At the time of excavation, the Tatham Mound site (formerly known as
the McGregor-Smith tract) was owned by the South Florida Council of the
Boy Scouts of America. Acting on the advice of the Council's Native
American Advisory Committee, the Council mandated that the human
remains be reinterred in the mound at the conclusion of reasonable
scientific analysis, and that such reinterment would be in accordance
with State of Florida regulations. The analysis of the human remains
was carried out at first at East Carolina University and then at the
University of North Carolina where analysis was completed.
Subsequently, the human remains were transferred to the Southwest
Florida Water Management District for storage.
In late 2004, the South Florida Council of the Boy Scouts of
America sold the land on which Tatham Mound is located to the Southwest
Florida Water Management District, a State of Florida agency. The site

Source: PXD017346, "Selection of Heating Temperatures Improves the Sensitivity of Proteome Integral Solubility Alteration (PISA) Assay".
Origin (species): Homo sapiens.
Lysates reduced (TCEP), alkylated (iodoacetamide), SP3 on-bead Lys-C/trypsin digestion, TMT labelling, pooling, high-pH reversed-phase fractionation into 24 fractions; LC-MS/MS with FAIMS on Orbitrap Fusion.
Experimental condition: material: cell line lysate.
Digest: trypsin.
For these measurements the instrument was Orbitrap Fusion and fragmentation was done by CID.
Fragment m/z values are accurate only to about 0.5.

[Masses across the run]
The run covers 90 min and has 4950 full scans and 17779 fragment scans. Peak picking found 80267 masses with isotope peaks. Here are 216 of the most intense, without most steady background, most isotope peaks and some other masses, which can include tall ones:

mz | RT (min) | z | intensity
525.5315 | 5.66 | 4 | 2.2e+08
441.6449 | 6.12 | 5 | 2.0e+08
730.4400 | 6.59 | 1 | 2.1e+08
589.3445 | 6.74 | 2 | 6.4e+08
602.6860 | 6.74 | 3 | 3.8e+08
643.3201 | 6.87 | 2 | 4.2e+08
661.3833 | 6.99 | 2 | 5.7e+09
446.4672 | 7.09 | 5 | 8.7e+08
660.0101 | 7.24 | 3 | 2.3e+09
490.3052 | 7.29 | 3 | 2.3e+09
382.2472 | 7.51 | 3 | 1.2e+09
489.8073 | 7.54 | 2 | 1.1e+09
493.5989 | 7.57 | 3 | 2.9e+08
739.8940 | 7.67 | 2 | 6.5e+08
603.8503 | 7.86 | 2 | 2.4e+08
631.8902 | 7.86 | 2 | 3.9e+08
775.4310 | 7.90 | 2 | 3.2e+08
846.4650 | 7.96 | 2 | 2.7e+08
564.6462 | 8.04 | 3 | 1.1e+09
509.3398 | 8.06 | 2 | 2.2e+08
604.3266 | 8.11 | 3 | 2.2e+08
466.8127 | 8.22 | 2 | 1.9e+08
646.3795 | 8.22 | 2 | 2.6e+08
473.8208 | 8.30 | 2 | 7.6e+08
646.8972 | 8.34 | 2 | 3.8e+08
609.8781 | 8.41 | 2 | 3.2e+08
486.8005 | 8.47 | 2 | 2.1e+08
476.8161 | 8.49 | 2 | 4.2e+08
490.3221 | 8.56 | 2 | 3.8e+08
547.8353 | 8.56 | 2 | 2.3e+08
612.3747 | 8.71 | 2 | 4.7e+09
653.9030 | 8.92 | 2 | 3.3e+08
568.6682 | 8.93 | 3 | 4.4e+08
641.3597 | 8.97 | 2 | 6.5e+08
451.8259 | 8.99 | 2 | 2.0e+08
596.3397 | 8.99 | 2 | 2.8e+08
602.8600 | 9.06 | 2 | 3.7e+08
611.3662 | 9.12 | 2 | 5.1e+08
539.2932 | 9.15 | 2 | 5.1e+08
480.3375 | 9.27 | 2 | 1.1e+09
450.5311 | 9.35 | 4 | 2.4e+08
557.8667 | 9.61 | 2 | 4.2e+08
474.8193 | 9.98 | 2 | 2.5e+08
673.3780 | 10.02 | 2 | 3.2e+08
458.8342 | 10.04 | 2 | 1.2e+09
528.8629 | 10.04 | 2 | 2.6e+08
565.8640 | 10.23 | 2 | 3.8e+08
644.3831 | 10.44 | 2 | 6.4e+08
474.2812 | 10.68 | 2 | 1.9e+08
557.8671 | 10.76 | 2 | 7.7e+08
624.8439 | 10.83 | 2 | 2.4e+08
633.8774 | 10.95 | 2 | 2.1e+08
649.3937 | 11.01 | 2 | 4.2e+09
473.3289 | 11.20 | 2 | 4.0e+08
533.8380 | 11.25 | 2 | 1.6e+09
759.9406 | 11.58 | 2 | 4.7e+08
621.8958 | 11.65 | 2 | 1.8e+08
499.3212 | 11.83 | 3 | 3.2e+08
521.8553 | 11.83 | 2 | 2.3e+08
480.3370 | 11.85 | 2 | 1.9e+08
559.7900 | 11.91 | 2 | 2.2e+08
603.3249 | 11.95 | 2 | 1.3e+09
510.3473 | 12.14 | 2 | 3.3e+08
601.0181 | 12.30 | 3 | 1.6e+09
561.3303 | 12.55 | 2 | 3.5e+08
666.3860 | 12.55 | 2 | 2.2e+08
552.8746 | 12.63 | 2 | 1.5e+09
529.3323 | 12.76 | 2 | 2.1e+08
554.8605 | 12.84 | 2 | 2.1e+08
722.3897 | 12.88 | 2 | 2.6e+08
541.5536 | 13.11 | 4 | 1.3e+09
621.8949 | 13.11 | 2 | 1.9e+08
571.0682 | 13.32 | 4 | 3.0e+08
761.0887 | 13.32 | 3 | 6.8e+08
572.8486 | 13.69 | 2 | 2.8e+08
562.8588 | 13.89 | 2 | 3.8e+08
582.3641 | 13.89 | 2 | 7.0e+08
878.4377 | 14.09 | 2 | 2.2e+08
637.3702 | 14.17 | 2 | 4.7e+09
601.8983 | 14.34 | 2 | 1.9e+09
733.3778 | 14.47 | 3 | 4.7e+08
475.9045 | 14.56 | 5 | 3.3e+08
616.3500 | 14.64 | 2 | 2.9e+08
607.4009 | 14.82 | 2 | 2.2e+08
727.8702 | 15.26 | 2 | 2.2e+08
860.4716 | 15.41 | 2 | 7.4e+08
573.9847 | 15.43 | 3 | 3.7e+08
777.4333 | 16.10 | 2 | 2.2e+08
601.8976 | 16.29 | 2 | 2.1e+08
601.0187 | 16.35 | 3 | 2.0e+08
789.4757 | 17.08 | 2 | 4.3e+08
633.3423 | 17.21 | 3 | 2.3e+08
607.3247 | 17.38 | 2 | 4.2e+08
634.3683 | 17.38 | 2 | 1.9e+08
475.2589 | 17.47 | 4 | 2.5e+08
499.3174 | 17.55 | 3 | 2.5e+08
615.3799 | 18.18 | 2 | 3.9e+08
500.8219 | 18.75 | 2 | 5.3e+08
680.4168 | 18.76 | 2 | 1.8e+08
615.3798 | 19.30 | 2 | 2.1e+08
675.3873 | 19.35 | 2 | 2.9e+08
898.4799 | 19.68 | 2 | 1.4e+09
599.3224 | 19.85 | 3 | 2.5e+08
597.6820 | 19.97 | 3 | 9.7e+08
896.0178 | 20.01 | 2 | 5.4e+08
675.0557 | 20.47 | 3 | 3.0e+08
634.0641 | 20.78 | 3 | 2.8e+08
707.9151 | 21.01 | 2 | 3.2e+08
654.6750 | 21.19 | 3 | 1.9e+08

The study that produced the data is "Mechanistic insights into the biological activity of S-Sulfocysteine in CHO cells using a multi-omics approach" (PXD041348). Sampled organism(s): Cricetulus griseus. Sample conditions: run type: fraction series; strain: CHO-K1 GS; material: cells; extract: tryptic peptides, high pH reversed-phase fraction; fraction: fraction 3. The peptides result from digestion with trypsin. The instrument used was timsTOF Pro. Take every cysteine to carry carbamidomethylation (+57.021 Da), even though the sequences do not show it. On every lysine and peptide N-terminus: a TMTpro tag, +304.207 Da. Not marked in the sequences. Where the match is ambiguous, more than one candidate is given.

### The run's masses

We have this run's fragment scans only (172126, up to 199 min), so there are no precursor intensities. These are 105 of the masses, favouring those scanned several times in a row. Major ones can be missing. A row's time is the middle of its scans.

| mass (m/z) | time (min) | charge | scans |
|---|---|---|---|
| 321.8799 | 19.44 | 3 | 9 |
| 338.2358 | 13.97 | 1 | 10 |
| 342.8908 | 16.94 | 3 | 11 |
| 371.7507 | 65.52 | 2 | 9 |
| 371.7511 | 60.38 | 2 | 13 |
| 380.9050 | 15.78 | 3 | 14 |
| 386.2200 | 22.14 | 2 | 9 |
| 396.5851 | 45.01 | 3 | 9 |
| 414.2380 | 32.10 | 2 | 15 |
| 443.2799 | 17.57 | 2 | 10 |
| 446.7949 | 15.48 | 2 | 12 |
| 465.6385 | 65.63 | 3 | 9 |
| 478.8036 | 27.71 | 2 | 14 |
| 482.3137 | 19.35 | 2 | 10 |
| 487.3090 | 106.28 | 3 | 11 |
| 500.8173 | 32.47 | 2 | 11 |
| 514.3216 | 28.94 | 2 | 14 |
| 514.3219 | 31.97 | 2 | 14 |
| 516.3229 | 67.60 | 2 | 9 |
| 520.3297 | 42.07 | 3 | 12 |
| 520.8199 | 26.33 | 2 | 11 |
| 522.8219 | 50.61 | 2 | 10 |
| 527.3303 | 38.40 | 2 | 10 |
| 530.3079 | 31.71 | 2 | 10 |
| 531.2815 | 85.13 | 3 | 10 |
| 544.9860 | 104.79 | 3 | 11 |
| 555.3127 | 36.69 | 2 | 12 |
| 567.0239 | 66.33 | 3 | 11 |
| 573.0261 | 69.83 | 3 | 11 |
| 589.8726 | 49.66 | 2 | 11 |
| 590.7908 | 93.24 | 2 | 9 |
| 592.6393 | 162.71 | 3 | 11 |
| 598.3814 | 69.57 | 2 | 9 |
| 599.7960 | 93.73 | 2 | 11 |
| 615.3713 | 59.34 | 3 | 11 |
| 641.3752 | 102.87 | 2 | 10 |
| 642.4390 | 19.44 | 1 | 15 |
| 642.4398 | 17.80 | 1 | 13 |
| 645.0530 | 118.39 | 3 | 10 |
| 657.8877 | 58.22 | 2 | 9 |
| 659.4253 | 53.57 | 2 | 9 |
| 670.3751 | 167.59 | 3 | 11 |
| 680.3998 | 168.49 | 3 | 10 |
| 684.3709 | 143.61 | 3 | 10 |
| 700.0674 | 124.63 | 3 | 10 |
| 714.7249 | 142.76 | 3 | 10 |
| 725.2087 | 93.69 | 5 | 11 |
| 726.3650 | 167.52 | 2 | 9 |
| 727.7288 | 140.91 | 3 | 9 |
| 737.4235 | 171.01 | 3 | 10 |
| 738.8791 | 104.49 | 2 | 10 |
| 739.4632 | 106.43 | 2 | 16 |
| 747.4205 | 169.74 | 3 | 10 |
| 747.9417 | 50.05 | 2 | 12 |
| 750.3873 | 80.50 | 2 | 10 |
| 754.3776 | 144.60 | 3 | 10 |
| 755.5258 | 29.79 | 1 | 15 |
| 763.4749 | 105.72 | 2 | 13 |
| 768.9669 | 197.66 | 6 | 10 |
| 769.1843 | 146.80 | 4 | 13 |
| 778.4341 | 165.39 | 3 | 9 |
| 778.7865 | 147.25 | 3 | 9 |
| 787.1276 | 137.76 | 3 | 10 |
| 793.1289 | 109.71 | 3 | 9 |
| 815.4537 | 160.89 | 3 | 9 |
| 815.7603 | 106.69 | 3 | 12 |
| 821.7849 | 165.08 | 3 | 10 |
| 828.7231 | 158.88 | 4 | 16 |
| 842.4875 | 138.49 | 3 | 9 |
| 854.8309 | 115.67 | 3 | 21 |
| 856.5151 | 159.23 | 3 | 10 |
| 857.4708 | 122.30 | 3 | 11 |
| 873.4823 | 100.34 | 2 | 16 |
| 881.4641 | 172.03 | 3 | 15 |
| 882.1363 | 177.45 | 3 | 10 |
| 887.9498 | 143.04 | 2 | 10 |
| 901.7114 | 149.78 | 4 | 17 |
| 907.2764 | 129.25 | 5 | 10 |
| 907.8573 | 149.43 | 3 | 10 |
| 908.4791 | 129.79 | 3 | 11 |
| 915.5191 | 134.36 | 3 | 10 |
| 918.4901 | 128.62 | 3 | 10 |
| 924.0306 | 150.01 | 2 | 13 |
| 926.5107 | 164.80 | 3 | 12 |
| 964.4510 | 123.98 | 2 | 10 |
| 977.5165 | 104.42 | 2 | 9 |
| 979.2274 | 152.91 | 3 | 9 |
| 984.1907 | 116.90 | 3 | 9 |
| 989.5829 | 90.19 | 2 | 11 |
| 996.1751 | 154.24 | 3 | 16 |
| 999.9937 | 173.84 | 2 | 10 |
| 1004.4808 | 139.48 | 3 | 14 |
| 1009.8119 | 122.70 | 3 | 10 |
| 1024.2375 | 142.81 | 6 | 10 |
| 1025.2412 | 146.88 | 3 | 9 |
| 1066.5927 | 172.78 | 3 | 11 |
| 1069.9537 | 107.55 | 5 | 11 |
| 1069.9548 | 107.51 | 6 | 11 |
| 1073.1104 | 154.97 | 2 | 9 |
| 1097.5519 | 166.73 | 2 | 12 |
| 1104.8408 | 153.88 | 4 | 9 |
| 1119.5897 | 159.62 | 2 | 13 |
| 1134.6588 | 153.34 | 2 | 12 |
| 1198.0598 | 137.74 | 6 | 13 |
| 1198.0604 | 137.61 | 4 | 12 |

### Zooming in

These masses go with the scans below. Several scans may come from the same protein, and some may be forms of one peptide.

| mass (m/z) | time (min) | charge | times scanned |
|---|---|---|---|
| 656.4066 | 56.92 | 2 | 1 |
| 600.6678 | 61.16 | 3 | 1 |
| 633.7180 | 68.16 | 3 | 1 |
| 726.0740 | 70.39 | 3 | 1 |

is now joined with the Flying Eagle tract. Ownership of the land by
Southwest Florida Water Management District affords legal protection
for Tatham Mound and places the stewardship of the site under the
Florida Division of Historical Resources.
Officials of the Florida Museum of Natural History have determined
that, pursuant to 25 U.S.C. 3001 (9-10), the human remains described
above represent the physical remains of 366 individuals of Native
American ancestry. Officials of the Florida Museum of Natural History
also have determined that, pursuant to 25 U.S.C. 3001 (2), a
relationship of shared group relationship cannot reasonably be traced
between the Native American human remains and any present-day Indian
The Native American Graves Protection and Repatriation Review
Committee (Review Committee) is responsible for recommending specific
actions for disposition of culturally unidentifiable human remains. In